- Evangelical church, Hauptstraße 22 (monumental zone) – whole complex made up of the Evangelical church (Romanesque belltower, dendrochronologically dated to the mid 12th century, made taller in 1862; Baroque aisleless church, 1789/1790; Oberlinger organ, 19th century) and three-sided estate (Hauptstraße 20, with mediaeval spolia in the commercial buildings)
- Near Damm 4 – well hut, small quarrystone building, possibly from the 19th century
- Friedhofweg 2 – former rectory; sandstone-framed plastered building on high stone-block pedestal, 1854–1856, architect District Building Councillor Leonhard, Sankt Wendel; in the barn Roman spolia
- Near Oberdorf 15 – well hut, small half-round building, possibly from the 19th century
- Oberdorf 15 – house with crow-stepped gable, marked 1764, conversion in 1908
- At Unterdorf 6 – round-arched portal, marked 1589
There have been a men's singing club in Kappeln since 1879 and a gymnastic and sport club with football and shooting sport departments since 1928. Since 1976, there has been an alliance with the neighbouring sport club, Eintracht Hoppstädten called SG Perlbachtal, to be able to play at the Verbandsgemeinde level. The volunteer fire brigade has existed since 1970. Other clubs in the village are the countrywomen's club, the promotional and cultural club and the sport promotional club.
Economy and infrastructure
In the time after the Second World War, the number of farms in Kappeln greatly shrank, though the amount of farmland remained fairly steady. Thus, the few farms that were left became bigger. Most farms run as primary income earners became secondary sources of income to those who ran them, thus reducing the number of operations to a minimum. Members of the workforce therefore had to seek their livelihoods in ever greater numbers elsewhere. Since that time, the number of commuters has grown considerably. Kappeln has roughly 230 inhabitants, and in the village's 50 or so households, most of those who work do so in the surrounding area, some farther afield than others. Since 1956, there has been a Raiffeisen cooperative in the village.
As in the other villages in the Amt of Grumbach, in Kappeln in the late 16th century, owing to changes wrought by the Reformation, efforts arose to teach children to read and write. Nevertheless, it was roughly a century before there was actually schooling in Kappeln, and then only in a herdsman's house, not a purpose-built schoolhouse. The schoolteacher then was named Molter. A proper schoolhouse, which still stands today, was not built until 1883 – yet another century later. Exactly one more century thereafter, in 1983, this school was closed. Until 2010, the primary school pupils attended classes at the Grumbach-Hoppstädten primary school, but since, they have been attending the primary school in Lauterecken. The Hauptschule students began attending the Hauptschule in Lauterecken straight after the Kappeln schoolhouse was closed and have been attending it ever since. Lauterecken, which lies only a few kilometres away, also has a Gymnasium. After extensive remodelling work, the schoolhouse now serves as a village community centre with seating room for 300 visitors.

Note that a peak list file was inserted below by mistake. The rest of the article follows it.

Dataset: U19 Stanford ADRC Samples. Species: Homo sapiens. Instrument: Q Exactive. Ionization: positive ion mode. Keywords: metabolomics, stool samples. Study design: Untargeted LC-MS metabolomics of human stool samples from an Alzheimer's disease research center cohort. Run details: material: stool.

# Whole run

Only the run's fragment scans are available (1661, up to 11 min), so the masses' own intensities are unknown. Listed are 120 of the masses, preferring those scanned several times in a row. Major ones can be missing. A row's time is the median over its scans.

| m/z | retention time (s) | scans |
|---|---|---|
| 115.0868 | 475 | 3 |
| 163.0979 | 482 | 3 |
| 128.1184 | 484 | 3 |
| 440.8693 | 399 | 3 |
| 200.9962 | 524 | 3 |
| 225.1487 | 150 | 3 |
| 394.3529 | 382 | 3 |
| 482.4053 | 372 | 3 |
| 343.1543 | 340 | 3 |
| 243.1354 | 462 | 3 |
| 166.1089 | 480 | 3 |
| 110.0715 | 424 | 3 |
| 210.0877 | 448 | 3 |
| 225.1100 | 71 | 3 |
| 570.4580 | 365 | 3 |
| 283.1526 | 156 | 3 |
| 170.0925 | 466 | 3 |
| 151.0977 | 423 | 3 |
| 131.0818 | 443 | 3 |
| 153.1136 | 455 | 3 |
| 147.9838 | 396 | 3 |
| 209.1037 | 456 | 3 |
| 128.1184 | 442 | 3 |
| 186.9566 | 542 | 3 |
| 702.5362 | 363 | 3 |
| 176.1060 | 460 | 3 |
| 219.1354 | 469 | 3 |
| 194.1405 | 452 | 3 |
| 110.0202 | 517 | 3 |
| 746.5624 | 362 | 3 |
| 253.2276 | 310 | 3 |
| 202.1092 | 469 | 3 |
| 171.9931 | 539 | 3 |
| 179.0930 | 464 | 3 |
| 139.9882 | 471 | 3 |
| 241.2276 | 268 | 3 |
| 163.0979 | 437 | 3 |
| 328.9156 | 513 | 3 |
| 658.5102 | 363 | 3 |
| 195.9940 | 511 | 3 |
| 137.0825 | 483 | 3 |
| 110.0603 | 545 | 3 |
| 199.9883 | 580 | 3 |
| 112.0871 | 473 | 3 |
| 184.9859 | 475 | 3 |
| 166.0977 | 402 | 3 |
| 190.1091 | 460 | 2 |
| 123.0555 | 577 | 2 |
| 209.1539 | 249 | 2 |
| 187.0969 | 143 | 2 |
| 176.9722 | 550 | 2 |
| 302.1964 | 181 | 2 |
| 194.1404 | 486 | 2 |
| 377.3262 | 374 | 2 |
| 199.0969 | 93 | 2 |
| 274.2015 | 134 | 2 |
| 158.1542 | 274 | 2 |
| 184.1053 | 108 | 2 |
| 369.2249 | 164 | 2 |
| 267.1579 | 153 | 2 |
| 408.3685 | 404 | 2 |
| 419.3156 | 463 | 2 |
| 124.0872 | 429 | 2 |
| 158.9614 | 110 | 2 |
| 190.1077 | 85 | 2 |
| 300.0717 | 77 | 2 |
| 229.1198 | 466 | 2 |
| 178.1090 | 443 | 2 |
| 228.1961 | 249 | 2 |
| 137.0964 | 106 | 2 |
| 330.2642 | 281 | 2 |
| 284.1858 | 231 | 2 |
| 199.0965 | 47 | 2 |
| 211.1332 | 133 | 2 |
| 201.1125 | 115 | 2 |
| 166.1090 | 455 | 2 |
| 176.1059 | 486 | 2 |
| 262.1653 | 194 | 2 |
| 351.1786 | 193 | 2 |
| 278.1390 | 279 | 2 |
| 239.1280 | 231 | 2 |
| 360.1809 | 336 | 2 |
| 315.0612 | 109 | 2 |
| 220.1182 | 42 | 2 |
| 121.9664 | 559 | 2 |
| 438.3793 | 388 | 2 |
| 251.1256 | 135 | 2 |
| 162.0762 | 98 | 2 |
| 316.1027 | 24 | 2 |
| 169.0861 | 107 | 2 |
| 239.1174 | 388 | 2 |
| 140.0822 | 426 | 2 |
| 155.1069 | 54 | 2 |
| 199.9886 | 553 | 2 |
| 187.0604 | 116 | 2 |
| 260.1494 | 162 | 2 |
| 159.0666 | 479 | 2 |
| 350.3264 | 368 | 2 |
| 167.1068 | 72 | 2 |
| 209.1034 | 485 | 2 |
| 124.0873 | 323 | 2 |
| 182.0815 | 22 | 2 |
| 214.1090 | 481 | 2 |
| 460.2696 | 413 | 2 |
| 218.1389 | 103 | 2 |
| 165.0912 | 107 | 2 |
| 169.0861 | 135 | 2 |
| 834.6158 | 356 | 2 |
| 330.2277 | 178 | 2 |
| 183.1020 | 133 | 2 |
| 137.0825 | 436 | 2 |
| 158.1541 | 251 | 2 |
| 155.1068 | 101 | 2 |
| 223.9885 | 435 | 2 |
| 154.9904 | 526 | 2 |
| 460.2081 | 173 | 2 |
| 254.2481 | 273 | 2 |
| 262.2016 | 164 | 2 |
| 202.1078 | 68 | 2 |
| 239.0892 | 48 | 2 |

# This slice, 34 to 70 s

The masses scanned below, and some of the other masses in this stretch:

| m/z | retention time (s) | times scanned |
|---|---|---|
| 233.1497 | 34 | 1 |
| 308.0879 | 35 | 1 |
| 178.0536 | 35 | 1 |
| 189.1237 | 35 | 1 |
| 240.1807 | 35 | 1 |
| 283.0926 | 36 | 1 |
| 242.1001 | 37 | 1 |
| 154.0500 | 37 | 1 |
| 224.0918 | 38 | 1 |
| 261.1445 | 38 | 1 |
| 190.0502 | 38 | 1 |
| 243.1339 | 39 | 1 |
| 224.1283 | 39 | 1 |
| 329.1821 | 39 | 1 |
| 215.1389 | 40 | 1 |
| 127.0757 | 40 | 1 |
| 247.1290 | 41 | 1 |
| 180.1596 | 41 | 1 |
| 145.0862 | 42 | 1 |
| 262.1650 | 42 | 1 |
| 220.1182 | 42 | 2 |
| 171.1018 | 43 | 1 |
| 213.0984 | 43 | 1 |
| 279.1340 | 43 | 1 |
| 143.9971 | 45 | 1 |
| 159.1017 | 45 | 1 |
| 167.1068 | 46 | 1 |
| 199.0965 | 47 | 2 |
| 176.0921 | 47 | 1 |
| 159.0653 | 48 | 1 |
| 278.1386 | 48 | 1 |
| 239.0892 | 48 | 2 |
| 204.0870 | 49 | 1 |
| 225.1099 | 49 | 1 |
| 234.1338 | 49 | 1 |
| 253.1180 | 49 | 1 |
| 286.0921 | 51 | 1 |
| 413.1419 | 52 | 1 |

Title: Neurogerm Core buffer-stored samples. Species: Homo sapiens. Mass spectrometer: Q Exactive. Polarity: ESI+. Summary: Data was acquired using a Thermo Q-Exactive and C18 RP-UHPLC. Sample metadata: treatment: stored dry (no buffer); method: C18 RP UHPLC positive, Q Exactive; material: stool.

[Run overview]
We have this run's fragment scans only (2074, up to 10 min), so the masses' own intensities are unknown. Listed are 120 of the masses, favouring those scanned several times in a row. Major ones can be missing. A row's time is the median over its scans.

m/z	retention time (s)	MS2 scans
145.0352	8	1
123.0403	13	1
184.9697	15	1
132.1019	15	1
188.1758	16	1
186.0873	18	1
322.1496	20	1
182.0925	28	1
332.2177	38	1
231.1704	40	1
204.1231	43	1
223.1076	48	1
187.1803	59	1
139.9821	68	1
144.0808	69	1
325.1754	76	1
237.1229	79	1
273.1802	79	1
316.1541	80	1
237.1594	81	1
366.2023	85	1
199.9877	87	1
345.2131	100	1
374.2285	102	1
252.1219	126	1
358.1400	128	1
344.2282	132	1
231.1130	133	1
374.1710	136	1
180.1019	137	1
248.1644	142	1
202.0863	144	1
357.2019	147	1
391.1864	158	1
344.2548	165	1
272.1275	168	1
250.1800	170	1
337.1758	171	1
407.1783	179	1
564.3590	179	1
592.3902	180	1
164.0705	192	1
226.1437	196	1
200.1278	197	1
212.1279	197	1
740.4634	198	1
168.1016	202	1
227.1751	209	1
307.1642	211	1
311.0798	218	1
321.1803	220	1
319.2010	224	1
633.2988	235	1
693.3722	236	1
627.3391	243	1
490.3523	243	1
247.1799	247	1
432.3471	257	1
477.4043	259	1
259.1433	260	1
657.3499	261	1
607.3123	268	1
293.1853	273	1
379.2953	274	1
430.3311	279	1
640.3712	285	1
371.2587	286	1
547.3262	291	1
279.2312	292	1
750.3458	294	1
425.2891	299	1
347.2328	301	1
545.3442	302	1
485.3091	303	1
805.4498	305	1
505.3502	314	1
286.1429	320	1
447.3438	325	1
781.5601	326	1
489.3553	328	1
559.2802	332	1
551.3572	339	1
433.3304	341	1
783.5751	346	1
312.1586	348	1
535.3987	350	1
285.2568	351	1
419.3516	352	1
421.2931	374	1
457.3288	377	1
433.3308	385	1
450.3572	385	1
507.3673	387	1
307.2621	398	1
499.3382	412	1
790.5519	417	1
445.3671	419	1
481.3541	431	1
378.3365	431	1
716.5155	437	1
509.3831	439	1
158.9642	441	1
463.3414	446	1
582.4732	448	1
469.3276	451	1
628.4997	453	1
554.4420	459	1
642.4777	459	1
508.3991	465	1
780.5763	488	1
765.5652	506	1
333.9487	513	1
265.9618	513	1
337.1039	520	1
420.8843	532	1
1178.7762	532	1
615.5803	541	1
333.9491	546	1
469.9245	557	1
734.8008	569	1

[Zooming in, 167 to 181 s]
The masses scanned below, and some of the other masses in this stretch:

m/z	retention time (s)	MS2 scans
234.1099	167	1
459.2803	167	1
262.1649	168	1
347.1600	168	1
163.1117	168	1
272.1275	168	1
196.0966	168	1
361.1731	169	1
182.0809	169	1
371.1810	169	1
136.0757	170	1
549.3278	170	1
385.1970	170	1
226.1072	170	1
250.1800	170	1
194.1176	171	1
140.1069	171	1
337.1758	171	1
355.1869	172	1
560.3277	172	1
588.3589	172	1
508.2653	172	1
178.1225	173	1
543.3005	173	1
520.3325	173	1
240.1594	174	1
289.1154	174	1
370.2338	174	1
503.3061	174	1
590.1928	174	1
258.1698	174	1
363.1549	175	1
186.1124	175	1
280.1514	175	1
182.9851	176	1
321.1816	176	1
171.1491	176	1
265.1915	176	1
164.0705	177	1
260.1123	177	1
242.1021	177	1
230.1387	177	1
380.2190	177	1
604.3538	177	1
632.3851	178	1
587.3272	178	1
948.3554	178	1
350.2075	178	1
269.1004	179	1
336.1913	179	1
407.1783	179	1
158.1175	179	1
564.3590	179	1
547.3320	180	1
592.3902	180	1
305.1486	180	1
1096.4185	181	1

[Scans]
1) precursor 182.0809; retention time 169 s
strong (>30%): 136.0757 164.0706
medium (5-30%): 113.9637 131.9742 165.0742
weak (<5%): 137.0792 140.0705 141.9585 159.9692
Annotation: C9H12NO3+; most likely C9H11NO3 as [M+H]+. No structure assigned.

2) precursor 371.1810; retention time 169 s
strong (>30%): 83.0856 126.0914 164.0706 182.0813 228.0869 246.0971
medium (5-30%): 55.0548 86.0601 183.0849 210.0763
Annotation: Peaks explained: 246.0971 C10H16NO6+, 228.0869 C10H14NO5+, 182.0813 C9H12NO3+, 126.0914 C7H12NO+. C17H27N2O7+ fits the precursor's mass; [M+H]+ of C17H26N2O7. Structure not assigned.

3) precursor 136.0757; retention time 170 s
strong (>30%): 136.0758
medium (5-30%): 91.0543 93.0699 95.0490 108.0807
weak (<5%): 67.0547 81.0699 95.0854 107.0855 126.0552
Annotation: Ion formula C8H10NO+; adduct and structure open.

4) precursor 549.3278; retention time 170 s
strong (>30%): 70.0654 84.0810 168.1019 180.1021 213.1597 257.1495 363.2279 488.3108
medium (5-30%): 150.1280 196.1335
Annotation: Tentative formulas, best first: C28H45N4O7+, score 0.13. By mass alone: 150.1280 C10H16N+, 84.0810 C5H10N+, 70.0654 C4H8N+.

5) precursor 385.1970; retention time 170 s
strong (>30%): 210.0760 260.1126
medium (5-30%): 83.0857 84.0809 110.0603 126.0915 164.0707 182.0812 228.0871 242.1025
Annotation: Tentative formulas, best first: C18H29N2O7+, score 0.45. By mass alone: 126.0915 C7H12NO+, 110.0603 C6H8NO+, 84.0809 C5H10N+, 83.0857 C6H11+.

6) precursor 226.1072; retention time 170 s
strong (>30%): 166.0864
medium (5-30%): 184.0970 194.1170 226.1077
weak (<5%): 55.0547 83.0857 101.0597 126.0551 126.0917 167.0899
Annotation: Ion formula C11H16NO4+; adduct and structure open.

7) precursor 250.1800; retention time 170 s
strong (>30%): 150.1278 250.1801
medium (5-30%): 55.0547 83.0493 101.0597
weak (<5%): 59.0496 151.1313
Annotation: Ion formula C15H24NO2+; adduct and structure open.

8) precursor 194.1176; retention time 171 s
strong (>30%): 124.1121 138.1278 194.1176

Kappeln lies on Landesstraße 373 which, coming from Langweiler links Bundesstraße 270 to the south with Bundesstraße 420 near Meisenheim. Grumbach, 3 km away, can be reached from Kappeln on Kreisstraße 65. Lauterecken, meanwhile, lies some 6 km away. To reach the nearest Autobahn interchanges, near Kusel and Kaiserslautern, one must drive 35 to 45 km. Serving Lauterecken is a railway station on the Lautertalbahn.
- "Bevölkerungsstand 2018 - Gemeindeebene". Statistisches Landesamt Rheinland-Pfalz (in German). 2019.
- Constituent communities
- Municipality’s layout
- Kappeln’s history
- Middle Ages
- Kappeln’s history
- Modern times
- Kappeln’s history
- Recent times
- Kappeln’s history
- Kappeln’s population development
- Municipality’s name
- Kappeln’s history
- Vanished villages
- Kommunalwahl Rheinland-Pfalz 2009, Gemeinderat
- Kappeln’s council
- Description and explanation of Kappeln’s arms
- Description and explanation of Kappeln’s arms
- Directory of Cultural Monuments in Kusel district
- Regular events
- Economic structure
- Commuting in Kappeln
|Wikimedia Commons has media related to Kappeln (near Lauterecken).|
- Municipality’s official webpage (in German)